There is a tendency to over-emphasise China at the expense of a full appreciation of the activities of other foreign actors, including entities from the European Union.
Investment inflows over the past 20 years introduced a steep change in the stock of foreign direct investment (FDI) in West Africa from an estimated US$33b in 2000 to US$200b in 2019, according to United Nations Conference on Trade and Development (UNCTAD) estimates. China has played its part in this transformation. However, in the conversation about economics and geopolitical influence in the region, there is a tendency to over-emphasise China at the expense of a full appreciation of three things: a) the full cast and activities of other foreign actors, including entities from the European Union member states, b) local interests and agency, and c) the relationship between these two.
The full cast of characters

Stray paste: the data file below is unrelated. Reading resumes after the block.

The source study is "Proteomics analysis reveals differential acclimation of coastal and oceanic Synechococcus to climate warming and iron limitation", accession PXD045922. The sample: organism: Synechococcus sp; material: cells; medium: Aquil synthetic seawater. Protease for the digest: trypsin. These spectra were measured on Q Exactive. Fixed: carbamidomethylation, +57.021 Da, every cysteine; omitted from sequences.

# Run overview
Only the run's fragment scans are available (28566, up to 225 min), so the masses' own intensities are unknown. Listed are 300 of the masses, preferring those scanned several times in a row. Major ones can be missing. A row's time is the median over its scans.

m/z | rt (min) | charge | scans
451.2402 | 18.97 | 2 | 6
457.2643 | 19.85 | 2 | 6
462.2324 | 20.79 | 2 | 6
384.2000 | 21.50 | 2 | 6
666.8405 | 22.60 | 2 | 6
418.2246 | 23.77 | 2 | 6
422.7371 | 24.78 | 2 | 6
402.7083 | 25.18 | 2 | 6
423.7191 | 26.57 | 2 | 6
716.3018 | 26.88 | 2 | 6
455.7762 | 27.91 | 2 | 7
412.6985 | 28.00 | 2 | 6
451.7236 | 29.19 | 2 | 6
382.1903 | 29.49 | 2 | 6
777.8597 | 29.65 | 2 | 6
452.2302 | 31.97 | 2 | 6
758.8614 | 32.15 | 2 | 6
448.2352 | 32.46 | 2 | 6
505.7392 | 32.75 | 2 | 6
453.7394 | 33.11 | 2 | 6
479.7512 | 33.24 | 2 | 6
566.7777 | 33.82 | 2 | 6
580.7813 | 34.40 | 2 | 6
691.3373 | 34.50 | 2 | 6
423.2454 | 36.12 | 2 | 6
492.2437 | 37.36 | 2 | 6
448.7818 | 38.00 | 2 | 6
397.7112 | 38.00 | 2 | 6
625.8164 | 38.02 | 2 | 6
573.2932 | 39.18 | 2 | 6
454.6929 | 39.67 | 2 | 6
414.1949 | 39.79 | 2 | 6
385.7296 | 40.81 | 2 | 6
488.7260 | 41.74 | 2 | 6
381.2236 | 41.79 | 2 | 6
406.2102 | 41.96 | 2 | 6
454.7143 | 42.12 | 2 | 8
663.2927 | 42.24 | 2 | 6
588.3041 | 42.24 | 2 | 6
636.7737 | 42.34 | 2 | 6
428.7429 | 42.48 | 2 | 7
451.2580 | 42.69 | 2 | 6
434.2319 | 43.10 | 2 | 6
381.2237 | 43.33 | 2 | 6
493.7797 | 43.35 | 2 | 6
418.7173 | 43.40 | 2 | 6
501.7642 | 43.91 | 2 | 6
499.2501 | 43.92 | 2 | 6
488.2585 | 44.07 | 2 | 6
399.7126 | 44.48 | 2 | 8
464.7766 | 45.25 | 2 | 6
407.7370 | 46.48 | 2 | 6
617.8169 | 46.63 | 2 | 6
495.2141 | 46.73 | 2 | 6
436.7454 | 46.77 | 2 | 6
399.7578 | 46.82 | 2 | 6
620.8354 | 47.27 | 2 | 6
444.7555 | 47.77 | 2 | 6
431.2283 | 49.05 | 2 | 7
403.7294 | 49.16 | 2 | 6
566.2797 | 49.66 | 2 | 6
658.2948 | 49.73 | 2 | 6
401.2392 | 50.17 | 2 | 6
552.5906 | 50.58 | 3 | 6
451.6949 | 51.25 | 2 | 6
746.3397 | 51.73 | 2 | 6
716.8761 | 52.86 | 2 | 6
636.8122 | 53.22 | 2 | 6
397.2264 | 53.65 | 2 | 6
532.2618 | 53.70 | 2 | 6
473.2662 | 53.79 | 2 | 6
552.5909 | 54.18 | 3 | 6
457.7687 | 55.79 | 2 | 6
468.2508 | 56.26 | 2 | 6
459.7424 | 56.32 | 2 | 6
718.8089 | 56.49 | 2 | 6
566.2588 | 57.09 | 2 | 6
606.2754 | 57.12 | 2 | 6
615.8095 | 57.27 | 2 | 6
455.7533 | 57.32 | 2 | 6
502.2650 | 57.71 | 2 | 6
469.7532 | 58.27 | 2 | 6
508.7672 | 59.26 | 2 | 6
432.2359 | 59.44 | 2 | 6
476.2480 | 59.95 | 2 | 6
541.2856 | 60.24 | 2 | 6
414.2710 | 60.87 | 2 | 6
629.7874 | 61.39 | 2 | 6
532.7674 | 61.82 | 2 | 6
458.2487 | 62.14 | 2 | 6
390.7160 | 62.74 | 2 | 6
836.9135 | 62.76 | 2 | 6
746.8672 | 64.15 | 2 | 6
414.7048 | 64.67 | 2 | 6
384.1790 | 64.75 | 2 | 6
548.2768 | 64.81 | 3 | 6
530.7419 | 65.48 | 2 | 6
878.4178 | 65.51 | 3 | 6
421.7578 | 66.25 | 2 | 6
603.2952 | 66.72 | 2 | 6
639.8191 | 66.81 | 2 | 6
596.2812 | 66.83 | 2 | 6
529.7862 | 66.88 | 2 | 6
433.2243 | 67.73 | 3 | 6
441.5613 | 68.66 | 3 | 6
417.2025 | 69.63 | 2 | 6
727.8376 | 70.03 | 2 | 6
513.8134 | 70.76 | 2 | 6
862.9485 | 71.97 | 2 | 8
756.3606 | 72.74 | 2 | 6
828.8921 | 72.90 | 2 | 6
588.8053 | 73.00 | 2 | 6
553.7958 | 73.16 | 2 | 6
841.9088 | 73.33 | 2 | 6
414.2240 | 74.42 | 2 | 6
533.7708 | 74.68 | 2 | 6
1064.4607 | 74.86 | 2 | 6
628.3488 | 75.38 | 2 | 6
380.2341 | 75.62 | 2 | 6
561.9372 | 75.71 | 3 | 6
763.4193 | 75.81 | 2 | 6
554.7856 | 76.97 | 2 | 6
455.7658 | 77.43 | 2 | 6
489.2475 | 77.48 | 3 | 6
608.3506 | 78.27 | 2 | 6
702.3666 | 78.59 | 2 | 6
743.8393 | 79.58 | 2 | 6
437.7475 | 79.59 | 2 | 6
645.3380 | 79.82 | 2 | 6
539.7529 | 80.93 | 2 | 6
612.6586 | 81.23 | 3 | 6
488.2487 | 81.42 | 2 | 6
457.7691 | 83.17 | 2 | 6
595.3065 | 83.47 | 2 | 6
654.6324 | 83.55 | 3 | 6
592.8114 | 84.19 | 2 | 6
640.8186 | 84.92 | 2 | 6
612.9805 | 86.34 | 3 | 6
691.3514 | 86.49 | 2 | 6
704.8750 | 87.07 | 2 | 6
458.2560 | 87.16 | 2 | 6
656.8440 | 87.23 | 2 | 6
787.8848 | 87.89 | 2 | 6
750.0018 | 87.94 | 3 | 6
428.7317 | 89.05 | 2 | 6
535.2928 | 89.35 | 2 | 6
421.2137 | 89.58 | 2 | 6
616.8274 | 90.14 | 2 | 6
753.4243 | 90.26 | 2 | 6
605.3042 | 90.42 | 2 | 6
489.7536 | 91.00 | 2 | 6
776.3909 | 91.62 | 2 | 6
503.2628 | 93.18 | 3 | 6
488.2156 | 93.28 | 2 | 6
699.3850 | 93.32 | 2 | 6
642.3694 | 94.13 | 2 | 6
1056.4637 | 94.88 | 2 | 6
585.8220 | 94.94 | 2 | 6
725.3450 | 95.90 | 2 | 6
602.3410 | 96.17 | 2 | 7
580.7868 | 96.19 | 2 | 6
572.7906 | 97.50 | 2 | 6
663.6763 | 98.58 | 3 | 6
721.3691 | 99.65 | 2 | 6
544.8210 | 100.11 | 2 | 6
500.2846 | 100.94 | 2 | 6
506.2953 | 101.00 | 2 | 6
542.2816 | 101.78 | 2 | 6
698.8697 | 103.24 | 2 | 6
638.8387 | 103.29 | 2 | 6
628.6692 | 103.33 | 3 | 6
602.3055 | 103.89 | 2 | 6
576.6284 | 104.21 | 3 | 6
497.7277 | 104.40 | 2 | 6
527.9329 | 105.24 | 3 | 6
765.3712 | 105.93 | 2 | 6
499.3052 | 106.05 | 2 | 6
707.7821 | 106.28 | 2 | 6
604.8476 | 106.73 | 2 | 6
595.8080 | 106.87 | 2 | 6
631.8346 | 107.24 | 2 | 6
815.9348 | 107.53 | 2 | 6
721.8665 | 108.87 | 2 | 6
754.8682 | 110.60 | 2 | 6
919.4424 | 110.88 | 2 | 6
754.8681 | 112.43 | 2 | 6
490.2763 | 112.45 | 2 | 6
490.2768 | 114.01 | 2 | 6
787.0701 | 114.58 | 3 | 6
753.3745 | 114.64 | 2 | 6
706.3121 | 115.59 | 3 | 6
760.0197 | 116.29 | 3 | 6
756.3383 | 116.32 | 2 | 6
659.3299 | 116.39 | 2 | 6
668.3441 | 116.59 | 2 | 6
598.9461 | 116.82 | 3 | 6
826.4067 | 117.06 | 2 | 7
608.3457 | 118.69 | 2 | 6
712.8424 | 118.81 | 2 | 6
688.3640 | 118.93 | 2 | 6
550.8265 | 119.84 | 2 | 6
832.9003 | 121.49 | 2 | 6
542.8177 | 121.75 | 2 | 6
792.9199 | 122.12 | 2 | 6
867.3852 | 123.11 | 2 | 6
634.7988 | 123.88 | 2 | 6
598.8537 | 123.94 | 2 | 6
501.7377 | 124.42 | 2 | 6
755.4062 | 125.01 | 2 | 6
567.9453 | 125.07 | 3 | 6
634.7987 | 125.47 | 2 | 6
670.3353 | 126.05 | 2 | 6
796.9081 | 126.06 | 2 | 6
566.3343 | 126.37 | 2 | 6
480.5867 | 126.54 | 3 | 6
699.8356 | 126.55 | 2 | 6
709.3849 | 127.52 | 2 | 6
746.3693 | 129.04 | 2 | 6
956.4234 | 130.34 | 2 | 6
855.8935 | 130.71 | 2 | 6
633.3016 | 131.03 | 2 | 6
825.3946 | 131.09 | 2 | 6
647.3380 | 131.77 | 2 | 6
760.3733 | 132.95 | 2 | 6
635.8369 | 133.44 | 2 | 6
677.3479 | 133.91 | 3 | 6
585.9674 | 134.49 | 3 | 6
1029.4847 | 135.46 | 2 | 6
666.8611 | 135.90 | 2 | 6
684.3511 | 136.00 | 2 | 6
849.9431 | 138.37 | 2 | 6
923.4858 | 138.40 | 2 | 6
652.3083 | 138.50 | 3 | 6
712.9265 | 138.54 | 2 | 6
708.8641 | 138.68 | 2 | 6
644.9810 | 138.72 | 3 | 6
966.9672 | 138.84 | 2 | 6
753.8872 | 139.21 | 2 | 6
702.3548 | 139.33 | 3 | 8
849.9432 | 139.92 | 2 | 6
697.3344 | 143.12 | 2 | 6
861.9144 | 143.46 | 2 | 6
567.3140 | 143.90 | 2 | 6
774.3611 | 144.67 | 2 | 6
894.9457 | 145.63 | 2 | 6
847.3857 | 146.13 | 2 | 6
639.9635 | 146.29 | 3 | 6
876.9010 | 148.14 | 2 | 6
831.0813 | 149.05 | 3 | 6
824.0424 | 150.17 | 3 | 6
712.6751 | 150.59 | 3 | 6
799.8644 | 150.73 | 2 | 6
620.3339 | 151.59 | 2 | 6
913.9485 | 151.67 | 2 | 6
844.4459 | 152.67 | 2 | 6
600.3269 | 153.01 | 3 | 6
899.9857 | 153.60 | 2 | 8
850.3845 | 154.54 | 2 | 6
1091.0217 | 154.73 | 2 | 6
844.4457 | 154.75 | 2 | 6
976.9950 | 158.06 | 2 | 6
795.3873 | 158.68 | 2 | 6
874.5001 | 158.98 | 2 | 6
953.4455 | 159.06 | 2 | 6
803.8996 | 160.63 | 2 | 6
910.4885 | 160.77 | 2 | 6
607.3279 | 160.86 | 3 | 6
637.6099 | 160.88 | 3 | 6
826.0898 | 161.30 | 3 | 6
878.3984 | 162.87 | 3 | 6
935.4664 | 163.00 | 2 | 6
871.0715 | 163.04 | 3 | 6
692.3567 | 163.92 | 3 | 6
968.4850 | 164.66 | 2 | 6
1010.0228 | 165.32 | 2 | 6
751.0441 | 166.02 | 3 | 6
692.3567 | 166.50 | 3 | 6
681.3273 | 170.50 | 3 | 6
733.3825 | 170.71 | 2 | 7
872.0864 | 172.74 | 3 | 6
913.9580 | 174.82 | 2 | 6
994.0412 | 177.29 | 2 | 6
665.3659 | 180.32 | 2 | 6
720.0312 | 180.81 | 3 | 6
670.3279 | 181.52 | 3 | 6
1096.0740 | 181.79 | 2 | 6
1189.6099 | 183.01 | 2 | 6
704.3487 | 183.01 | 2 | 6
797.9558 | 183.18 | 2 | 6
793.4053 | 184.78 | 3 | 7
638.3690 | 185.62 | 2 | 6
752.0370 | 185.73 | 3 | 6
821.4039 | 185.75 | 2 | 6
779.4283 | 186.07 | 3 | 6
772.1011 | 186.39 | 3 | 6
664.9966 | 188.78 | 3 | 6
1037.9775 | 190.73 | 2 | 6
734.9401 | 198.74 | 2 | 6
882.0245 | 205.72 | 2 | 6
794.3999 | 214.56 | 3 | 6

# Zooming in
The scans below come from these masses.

Economic Community of West African States (ECOWAS) countries received FDI inflows of approximately US$10b in 2019 (down from a high of USD$18b in 2011 – the drop off in Guinea, Nigeria has significant explanatory power), compared to only US$2b in 2001. Burkina Faso, Côte d’Ivoire, Ghana and Senegal have been standout beneficiaries – they accounted for around 20% of total regional FDI inflow at the start of the 2000s. But that figure is more like 45% today. Signature projects underpinning these activity streams include gold mining in Burkina Faso, hydrocarbons and other extractives in Ghana and Senegal, and in Côte d’Ivoire, a broad schema of financial services, extractives and construction industry projects, and to a lesser extent manufacturing.